Results: Hepatic artery diameter was larger in the liver transplant group (group 1) than the Kasai only group (group 2) in both the ultrasounds taken before the Kasai and the follow-up ultrasounds. Portal vein diameters were smaller in the early liver transplant group in the follow-up ultrasounds. Splenomegaly (enlarged spleen) at the follow-up ultrasound was more common in the early liver transplant group.
Conclusion: Large hepatic artery prior to Kasai and enlarged spleen at follow-up ultrasound were linked to early liver transplant after Kasai in BA patients.
Health related quality of life in patients with biliary atresia surviving with their native liver Sundaram SS, Alonso EM, Haber B, Magee JC, Fredericks E, Kamath B, Kerkar N, Rosenthal P, Shepherd R, Limbers C, Varni JW, Robuck P, Sokol RJ; Childhood Liver Disease Research and Education Network (ChiLDREN). J Pediatr. 2013 Oct;163(4):1052-7.e2. doi: 10.1016/j.jpeds.2013.04.037. Epub 2013 Jun 6.
Purpose: The researchers aimed to evaluate the health-related quality of life of biliary atresia patients. They compared quality of life of biliary atresia patients with their native livers versus biliary atresia patients who had had liver transplants versus healthy children.
Methods: Researchers evaluated quality of life using the Pediatric Quality of Live InventoryTM 4.0, which requires the child and child’s parent to fill out a standardized questionnaire. Patients were aged 2-25 years. The questionnaire was completed by 221 patients with their native livers, 151 post-transplant patients, and 954 healthy children.
Results: Quality of life was similar between patients with their native livers compared to patients that were post-transplant. Patients with their native livers showed poorer quality of life than healthy children, especially in emotional and psychosocial functioning. These findings show areas where the health of biliary atresia patients can be most improved.
The long-term outcome of the Kasai operation in patients with biliary atresia: a systematic review. Bijl EJ, Bharwani KD, Houwen RH, de Man RA. Neth J Med. 2013 May;71(4):170-3.
Background: The Kasai operation and liver transplantation are currently the only effective treatments for biliary atresia. A successful Kasai operation postpones the need for a liver transplant by varying amounts. Studies have reported that between 21-44% of biliary atresia patients survive for at least 20-years without a liver transplant. Since it is uncommon for patients to live for a long time following the Kasai operation without a liver transplant, there is little known about the long-term outcomes of the Kasai operation.
Methods and Results: The researchers compiled the results of 14 different studies that looked at the long-term outcomes of the Kasai procedure. The studies included 162 patients over the age of 20 who still had their native liver. They found that 60.5% of these patients had complications such as cholangitis, portal hypertension, and gastrointestinal bleeding. The other 39.5% were alive without complications.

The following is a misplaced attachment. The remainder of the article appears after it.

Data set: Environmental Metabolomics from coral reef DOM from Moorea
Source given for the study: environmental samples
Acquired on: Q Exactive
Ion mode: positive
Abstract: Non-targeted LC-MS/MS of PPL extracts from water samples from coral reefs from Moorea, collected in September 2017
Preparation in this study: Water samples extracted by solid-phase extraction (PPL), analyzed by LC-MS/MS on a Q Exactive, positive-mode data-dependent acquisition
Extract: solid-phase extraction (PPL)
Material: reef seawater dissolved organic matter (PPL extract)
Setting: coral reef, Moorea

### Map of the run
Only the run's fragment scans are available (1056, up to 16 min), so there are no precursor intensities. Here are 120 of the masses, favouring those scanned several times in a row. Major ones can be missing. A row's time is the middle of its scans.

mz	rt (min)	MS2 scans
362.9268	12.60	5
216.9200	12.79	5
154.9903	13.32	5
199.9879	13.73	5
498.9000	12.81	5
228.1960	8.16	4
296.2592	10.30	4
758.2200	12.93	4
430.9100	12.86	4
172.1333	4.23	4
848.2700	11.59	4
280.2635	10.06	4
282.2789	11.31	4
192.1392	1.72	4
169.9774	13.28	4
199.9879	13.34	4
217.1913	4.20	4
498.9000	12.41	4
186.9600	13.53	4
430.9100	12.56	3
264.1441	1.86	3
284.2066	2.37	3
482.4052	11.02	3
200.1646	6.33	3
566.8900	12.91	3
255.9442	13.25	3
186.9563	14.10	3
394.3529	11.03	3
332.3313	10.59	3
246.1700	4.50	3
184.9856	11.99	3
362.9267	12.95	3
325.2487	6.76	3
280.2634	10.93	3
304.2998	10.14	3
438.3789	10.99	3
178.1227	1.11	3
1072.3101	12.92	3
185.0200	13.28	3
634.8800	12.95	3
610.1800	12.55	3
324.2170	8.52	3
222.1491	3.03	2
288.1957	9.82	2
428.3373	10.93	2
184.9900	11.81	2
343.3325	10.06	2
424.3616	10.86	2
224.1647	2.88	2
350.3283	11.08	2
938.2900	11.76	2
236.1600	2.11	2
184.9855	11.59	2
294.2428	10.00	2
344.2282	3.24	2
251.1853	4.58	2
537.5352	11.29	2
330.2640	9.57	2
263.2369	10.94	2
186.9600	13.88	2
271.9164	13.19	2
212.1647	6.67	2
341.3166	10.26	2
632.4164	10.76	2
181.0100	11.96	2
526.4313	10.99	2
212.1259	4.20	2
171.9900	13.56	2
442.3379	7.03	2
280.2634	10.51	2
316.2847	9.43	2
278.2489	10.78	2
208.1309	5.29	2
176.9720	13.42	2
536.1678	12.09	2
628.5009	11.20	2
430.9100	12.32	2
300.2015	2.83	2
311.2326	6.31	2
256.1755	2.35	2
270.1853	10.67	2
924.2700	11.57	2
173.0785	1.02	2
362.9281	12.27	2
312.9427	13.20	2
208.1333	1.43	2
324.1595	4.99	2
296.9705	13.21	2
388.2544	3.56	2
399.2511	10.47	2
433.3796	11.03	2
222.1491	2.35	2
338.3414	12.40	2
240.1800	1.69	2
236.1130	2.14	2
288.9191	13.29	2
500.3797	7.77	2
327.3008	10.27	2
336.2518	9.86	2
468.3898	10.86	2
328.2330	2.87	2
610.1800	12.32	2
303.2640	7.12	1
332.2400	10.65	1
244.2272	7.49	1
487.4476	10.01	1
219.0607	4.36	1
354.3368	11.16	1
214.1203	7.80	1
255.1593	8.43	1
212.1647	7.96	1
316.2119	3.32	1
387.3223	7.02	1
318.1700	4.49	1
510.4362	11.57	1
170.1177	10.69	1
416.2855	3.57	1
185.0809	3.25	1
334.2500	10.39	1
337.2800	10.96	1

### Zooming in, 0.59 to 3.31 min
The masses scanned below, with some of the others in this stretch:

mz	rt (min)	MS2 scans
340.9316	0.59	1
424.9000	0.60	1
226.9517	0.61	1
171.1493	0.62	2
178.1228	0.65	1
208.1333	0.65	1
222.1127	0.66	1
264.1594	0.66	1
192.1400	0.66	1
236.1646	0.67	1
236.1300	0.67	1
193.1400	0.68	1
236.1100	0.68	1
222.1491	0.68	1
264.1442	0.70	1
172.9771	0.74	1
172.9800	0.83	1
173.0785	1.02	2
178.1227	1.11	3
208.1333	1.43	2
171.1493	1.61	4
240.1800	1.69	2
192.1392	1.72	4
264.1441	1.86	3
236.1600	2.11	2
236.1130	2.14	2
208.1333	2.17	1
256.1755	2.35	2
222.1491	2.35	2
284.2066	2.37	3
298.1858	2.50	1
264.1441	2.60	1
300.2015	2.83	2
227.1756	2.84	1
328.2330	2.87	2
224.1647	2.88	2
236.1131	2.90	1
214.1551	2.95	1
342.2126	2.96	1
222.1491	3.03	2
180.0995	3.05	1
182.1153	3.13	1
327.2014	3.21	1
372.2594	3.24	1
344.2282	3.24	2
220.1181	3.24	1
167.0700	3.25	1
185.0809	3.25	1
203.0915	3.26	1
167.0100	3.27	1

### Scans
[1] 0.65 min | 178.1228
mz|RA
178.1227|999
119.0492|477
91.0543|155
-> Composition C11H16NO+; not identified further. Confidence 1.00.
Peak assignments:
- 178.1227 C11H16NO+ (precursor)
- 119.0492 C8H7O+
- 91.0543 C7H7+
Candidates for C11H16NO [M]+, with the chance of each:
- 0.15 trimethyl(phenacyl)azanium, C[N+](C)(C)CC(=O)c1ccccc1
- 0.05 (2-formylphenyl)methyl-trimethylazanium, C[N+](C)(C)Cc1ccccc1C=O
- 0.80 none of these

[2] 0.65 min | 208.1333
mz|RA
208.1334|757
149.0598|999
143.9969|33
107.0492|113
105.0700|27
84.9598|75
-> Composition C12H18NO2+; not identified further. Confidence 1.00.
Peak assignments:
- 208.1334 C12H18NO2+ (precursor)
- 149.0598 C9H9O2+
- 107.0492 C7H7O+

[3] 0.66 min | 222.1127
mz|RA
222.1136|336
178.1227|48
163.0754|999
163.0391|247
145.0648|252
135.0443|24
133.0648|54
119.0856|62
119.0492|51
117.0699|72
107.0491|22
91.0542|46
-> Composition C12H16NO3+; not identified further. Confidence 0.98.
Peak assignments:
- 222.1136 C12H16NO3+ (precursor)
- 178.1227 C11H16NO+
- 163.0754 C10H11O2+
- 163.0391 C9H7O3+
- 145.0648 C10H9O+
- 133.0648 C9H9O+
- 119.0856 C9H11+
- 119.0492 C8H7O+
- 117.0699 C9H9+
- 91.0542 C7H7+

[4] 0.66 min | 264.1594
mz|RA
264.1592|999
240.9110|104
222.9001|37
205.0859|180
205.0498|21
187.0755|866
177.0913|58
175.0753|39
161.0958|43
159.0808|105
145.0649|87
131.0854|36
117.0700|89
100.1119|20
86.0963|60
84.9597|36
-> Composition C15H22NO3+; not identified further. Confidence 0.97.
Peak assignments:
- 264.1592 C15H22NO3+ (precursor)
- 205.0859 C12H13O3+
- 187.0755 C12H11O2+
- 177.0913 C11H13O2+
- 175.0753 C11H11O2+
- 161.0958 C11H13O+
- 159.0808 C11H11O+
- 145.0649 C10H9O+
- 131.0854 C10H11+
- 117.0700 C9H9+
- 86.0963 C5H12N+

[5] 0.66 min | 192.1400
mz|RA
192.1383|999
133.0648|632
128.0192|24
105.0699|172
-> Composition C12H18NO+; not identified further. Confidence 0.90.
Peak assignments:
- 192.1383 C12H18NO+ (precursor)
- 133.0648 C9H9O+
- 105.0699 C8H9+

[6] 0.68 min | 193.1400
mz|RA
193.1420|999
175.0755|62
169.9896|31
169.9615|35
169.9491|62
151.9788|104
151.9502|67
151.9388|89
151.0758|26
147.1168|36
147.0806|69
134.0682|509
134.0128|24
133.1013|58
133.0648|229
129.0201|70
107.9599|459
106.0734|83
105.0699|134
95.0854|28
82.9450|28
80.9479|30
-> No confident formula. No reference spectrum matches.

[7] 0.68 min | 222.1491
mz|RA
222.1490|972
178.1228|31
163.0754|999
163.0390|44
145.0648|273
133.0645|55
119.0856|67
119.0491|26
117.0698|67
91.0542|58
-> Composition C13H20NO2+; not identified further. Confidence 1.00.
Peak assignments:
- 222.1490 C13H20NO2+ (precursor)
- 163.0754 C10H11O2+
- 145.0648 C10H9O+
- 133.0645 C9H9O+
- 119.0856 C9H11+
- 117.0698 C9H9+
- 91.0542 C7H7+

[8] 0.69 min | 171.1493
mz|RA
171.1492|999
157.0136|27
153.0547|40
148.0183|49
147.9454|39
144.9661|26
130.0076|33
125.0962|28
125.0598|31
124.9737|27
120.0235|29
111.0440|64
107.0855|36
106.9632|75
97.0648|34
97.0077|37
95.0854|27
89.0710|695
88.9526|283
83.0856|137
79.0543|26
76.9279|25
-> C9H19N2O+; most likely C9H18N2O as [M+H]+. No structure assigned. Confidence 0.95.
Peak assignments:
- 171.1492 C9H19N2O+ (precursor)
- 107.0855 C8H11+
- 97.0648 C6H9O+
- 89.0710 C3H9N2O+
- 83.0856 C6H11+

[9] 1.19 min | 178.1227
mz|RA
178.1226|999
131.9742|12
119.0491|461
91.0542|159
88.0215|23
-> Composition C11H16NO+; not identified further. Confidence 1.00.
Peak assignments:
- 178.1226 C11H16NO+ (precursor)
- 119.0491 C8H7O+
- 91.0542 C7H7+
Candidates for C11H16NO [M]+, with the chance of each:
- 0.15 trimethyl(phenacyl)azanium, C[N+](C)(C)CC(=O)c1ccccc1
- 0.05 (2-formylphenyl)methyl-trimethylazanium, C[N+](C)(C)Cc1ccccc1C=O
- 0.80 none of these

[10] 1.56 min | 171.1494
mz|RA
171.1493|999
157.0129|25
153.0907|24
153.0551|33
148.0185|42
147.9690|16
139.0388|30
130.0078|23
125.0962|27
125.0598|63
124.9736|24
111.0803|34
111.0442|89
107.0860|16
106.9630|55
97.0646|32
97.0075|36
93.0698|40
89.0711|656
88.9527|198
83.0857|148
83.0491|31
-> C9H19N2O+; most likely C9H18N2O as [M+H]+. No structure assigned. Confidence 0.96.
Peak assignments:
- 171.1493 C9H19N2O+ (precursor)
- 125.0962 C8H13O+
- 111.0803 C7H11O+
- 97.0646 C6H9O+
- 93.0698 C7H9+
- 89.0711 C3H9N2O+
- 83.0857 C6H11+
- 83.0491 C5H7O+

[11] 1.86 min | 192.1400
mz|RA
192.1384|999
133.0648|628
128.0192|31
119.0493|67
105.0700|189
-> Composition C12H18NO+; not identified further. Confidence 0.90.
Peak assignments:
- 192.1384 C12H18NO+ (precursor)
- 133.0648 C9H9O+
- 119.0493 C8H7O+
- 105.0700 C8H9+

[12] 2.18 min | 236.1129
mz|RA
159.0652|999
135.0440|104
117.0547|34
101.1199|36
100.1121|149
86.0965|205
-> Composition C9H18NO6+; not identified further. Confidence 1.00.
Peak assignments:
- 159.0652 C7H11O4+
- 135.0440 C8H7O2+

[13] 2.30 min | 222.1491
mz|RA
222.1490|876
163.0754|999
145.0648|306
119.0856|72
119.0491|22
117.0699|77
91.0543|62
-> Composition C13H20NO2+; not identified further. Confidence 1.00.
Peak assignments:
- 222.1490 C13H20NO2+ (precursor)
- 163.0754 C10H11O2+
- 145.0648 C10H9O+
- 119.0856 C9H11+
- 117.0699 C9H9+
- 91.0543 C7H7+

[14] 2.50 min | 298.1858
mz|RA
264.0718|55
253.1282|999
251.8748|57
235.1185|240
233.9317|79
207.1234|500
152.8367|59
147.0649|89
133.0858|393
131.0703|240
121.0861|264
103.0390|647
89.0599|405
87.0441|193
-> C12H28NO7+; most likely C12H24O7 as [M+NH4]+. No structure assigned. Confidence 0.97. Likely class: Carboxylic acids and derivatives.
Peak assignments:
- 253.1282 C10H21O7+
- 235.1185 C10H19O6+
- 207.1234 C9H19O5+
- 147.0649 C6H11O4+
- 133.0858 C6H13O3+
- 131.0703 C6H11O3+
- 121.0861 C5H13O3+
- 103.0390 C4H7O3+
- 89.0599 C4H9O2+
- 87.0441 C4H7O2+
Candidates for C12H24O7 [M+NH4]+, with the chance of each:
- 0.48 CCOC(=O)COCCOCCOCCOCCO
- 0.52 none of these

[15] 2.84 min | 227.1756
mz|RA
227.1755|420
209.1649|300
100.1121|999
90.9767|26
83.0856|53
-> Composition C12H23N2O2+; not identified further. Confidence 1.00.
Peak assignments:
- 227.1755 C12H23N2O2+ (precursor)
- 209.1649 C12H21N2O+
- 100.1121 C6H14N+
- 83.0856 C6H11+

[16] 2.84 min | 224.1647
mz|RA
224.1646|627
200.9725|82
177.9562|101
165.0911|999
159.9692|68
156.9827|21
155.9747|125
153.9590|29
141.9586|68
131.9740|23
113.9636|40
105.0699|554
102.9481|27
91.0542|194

Conclusion: While it is possible for patients with biliary atresia to live long-term without a liver transplant, the majority of these patients will suffer from liver-related complications.
Assessment of risk of bleeding from esophageal varices during management of biliary atresia in children. Wanty C, Helleputte T, Smets F, Sokal EM, Stephenne X. J Pediatr Gastroenterol Nutr. 2013 May;56(5):537-43. doi: 10.1097/MPG.0b013e318282a22c.
Objectives: The best way to treat esophageal varices (abnormally dilated vessels) in patients with biliary atresia is unclear. Esophageal varices can result in gastrointestinal bleeding. A patient’s risk for bleeding can be predicted by certain warning signs, such as red spots in the esophagus and the size of the varices. Some studies show that it is beneficial to treat the varices before bleeding occurs. Others suggest the complications from the treatment outweigh the benefits. This study aimed to find factors that predict the risk of bleeding in biliary atresia patients.
Methods: The study included 83 patients with biliary atresia from one hospital over a span of 7 years. They looked at laboratory results, ultrasound results, and endoscopy results.
Results: Esophageal varices were found in 80% of the patients and 20% of the patients had gastrointestinal bleeding. The study found three risk factors that predict gastrointestinal bleeding: low fibrinogen levels, high-grade (large) esophageal varices, and red colour signs (red spots in the esophagus). Examining these risk factors could help physicians to decide whether to give patients preventative treatments.
Biliary atresia: the Canadian experience. Schreiber RA, Barker CC, Roberts EA, Martin SR, Alvarez F, Smith L, Butzner JD, Wrobel I, Mack D, Moroz S, Rashid M, Persad R, Levesque D, Brill H, Bruce G, Critch J; Canadian Pediatric Hepatology Research Group. J Pediatr. 2007 Dec;151(6):659-65, 665.e1. Epub 2007 Oct 22.
Study Design: Researchers studied the medical records of babies diagnosed with biliary atresia born in Canada from 1985-1995. They looked at the medical records of 349 babies.
Results: 89% of the patients had a Kasai operation. 4 years after the Kasai operation, 79% of the patients were alive. 2 years after the Kasai operation, 46% of the patients still had their own livers. 4 years after the Kasai operation, 36% of the patients had their own livers. The study showed that patients whose Kasai operation was performed later had lower survival rates. The middle age at Kasai among the patients was 65 days. 60% of the patients had a liver transplantation. Of the patients who had a Kasai followed by a liver transplant, 88% were alive 4 years after the Kasai operation.
Conclusion: Long-term biliary atresia outcomes are similar in Canada to other countries. The Kasai operation is less effective when it is performed later, so late referral to a liver specialist and late Kasai operation is a current problem in Canada.